Benvenuti nel blog traduzione di la poetessa Americana Jenne 'R. Andrews. Fin dalla sua nascita ho postato poesia in inglese al blog. Ma io sono venuto da un meraviglioso cornucopia di amicizie con scrittori e intellettuali italiani, la maggioranza dei quali Siciliana. Questi meravigliosi gente è stata così gentile da leggere il mio lavoro. Anzi la mia poesia è stata tradotta nel italiano dal Il professore Signore Marco Giuffrida, Vicenza, Italia e siciliano di nascita. Egli è un brillante gentiluomo; uno scienziato, umanitaria e pensatore e voglio mostrare il mio recente lavoro nel suo linguaggio e attraverso entrambi i nostri occhi. Anche se possa usare il “gadget” di tradurre via Google sulla destra. Anche si possa leggere il mio "memoir" della mia viagge a Italia si chiama Nightfall in Verona...Il Crepusculo Nella Verona-- prego usare il link to translate the chapter..per tradurre il capito.....

Quindi, per il momento sembra che questo blog, La Parola Vivace, è l'luogo perfetta per i nostri sforzi congiunti. Spero che ti piace l'esperienza della lettura del lavoro in una o entrambe le lingue.

Welcome to the translation blog of Colorado poet Jenne’ R. Andrews. Since its inception I have posted drafts in English to the blog. But I have come by a wonderful cornucopia of friendships with Italian writers and intellectuals, the majority of whom are Sicilian. These wonderful, warm people have been kind enough to read my work. My poetry has been translated into Italian by Professor Marco Giuffrida, Vicenza, Italy and Sicilian by birth. He is a brilliant gentleman; a scientist, humanitarian and thinker and I want to showcase my recent work in his language and through both our eyes.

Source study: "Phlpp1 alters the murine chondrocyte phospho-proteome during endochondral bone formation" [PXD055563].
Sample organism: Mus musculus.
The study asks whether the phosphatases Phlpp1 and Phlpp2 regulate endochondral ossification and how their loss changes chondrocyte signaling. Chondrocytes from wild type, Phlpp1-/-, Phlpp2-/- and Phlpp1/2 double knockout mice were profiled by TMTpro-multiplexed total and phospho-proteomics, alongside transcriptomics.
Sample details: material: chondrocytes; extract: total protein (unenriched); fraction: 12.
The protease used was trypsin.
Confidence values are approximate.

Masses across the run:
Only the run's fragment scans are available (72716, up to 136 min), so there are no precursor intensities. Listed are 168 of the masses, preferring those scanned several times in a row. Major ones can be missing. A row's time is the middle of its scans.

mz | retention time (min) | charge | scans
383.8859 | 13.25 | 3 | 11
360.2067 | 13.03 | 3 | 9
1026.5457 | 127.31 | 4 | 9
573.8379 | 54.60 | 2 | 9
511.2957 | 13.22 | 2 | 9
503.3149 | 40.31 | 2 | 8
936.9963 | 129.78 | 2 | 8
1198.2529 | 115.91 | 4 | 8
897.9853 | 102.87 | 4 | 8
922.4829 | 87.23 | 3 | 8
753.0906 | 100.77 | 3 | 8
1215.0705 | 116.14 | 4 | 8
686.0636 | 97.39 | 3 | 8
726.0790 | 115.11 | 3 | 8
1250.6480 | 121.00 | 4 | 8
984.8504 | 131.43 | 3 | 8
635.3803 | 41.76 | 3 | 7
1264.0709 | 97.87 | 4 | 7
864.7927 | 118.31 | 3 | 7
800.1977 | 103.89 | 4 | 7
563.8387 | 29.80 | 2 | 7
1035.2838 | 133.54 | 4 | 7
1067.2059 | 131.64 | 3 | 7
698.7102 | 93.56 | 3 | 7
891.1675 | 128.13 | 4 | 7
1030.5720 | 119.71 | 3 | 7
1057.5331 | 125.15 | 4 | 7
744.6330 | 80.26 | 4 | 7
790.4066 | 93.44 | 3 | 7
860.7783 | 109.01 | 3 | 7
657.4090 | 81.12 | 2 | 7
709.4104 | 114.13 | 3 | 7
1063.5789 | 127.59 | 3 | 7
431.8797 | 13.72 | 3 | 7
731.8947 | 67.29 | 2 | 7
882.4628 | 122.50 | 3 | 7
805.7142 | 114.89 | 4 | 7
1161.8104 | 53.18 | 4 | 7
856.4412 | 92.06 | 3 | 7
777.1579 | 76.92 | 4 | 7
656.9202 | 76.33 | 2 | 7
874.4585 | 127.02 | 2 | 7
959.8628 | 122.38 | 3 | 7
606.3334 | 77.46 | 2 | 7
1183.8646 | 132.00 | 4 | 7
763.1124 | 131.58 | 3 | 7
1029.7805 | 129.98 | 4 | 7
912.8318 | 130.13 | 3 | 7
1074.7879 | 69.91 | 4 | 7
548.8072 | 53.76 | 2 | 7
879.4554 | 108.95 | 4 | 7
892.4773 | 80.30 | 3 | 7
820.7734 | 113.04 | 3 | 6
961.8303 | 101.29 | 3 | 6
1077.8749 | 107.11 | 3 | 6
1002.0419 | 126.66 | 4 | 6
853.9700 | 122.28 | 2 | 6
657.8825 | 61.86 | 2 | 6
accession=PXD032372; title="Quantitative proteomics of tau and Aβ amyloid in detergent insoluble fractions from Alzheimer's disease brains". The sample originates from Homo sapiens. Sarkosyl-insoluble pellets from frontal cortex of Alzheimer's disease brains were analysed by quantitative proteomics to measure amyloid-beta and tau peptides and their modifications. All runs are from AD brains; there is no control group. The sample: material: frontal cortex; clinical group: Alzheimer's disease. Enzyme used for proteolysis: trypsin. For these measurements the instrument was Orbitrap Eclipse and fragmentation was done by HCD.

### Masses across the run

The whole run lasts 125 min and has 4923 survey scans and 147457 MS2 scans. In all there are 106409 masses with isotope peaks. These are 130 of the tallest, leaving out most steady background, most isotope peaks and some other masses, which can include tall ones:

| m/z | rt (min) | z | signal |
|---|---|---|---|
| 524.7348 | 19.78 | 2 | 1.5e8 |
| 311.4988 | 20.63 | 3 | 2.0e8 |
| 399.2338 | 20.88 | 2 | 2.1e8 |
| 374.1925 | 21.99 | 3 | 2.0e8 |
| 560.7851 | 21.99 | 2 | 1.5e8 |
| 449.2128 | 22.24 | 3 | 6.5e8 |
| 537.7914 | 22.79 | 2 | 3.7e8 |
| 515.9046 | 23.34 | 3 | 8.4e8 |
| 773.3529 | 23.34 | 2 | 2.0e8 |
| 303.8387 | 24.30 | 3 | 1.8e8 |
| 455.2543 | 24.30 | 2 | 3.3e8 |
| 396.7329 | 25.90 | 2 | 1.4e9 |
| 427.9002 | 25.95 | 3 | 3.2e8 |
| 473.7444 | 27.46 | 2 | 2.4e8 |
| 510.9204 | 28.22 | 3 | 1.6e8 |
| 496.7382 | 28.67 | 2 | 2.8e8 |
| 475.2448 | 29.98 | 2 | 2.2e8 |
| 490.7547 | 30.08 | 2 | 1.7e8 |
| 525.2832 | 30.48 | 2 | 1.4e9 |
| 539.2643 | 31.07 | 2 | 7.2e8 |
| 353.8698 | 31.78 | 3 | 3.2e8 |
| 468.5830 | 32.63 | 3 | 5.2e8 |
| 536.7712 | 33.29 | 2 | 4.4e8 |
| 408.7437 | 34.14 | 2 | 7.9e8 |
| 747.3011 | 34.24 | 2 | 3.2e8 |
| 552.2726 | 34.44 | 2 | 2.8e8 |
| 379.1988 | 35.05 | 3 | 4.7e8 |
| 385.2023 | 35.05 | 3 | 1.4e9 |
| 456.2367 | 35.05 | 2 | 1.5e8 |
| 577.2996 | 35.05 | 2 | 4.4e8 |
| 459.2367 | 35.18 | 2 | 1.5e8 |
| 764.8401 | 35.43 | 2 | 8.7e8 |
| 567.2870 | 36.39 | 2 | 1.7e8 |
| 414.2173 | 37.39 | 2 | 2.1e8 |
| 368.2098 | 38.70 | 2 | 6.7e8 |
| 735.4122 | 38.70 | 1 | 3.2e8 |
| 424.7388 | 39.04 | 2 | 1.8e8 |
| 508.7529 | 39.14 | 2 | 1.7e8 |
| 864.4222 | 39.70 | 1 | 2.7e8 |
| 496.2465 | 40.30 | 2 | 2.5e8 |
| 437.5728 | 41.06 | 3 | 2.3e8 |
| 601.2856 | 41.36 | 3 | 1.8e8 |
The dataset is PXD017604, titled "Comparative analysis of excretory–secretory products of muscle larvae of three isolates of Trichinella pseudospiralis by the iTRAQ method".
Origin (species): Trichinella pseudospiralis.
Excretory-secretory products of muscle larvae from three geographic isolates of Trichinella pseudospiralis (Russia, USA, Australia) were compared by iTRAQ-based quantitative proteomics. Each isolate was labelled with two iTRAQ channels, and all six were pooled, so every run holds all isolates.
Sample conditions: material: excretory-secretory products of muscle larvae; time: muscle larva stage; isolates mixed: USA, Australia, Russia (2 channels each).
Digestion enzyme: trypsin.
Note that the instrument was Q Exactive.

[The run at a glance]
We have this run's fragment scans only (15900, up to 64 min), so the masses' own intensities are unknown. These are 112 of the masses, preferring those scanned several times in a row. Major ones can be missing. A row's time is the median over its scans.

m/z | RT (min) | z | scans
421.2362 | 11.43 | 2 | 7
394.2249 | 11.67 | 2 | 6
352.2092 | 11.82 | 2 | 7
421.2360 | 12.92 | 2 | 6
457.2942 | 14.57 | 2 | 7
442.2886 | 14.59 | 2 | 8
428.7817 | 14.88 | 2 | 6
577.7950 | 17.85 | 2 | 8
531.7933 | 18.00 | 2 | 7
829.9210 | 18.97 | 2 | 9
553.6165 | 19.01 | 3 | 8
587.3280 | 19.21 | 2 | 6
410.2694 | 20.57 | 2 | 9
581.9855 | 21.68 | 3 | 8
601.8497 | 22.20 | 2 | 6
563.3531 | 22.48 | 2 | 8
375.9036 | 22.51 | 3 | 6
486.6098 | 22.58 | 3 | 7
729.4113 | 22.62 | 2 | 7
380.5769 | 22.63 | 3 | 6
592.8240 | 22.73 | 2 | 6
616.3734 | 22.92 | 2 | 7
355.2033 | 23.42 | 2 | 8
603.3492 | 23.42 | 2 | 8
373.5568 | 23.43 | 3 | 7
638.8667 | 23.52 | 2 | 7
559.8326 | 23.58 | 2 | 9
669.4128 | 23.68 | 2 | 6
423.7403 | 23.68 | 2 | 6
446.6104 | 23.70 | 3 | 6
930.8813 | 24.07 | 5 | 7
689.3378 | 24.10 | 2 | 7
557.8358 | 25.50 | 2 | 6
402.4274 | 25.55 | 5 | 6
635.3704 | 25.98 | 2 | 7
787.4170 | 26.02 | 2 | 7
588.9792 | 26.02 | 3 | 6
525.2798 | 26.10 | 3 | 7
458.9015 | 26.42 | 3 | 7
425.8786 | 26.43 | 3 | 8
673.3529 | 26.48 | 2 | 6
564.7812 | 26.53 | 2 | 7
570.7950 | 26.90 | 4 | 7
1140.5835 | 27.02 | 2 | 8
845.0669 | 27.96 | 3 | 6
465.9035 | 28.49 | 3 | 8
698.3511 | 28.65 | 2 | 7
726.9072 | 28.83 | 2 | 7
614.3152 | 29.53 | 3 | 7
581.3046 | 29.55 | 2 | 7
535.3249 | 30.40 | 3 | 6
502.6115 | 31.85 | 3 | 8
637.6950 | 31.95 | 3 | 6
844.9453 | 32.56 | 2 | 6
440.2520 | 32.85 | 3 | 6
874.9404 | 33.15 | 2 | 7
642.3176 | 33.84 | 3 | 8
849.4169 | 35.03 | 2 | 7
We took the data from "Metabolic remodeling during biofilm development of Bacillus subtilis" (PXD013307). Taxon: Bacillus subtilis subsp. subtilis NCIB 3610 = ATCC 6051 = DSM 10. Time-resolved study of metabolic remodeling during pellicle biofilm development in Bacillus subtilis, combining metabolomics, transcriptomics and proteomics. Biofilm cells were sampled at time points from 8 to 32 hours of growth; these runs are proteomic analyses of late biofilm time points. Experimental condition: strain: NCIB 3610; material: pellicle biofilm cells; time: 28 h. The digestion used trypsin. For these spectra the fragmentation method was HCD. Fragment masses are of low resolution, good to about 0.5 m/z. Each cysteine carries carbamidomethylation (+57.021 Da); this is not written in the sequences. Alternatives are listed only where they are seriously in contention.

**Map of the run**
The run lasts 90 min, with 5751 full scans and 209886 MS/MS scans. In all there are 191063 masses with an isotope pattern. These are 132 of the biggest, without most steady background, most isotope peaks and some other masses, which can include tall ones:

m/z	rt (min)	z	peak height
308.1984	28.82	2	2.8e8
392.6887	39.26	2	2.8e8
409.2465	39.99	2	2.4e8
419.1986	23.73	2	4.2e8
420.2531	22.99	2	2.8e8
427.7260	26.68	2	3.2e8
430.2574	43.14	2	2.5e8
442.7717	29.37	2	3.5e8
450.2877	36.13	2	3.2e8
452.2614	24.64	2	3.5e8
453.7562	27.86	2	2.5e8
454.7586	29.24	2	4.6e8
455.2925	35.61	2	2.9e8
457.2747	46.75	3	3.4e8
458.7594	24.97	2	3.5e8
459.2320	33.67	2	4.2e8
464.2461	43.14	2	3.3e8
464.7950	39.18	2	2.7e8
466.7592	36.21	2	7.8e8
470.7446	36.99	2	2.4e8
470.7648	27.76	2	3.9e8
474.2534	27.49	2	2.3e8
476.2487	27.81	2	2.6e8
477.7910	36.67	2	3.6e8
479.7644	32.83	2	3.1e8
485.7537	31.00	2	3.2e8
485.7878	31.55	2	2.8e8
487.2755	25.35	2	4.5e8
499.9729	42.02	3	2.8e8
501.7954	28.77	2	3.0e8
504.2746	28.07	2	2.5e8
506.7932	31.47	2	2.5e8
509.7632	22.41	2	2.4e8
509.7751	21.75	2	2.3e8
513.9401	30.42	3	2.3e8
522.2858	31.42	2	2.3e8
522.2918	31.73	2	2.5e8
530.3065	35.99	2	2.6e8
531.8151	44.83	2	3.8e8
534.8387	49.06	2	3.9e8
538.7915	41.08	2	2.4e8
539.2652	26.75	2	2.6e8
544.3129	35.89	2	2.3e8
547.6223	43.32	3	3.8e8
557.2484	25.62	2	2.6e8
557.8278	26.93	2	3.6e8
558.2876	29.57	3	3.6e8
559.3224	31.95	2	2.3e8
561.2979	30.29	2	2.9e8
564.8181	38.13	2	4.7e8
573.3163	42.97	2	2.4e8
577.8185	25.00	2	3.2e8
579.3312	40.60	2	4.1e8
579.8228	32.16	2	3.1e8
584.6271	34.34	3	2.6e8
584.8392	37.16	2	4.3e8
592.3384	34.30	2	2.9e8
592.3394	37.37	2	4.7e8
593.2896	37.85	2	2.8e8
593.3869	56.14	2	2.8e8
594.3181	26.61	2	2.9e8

Hence, for the time being it seems that this blog, La Parola Vivace, is the perfect home for our joint efforts. I hope that you enjoy the experience of reading the work in either or both languages.

Sunday, April 29, 2012

New Poem: Nomad, for Magpie Tales and Beyond...

 To join Tess Kincaid's Magpie Tales meme click here....

Image:  Manu Prombol

My first instinct, when I see that you
are once more immersed in reading

Lonesome Dove for the tenth time,
is to call you to me.

Live, don’t read, I say;
don’t run away from me into that

long and winding story.
Then I remember the years

alone in my bell jar bedroom,
where the hard-bound frontier

sagas were thick oak doors,
their pages a sheaf of jailer's keys;

that I could bandage my wounds, slip out
to the patio,

throw my great-grandfather's Calvary saddle 
over the adobe wall and race then
toward the pinon smoke scenting
the indigo distance—

Apache campfire, braves drumming home
a prodigal rider.

copyright Jenne' R. Andrews 2012


Laurie Kolp said...

I love to read. This is great, Jenne. Especially like-

where the hard-bound frontier

sagas were thick oak doors,
their pages a sheaf of jailer's keys

thingy said...

What a glorious image you have presented,

Brian Miller said...

i hear you on this...i started a poem the other day on the progression from actually living to read, then tv, then video games, then what...

lonesome dove is good though...i like the characters...but i also like the double meaning in the title

Tess Kincaid said...

So evocative...I love the scent of leather...the jingling of keys...the smoke in my eyes...

Little Nell said...

Ah the power of ‘immersion’ in a story. Beautifully described.

Berowne said...

I really liked that smoke in the indigo distance...

Maureen said...

Wonderful response to the image, Jenne. As always, great imagery representing the "hard-bound frontier".

Helen said...

Your poem is alive with emotion, colors, textures, adventure ... I enjoyed it!

Sean Vessey said...

As always you have journeys of the heart, mind, body and soul to the edge and beyond

manicddaily said...

Wonderfully compassionate and human. k.

manicddaily said...

Wonderfully compassionate and human. k.

razzamadazzle said...

Great poem. It really is possible to become completely immeresed in what we read.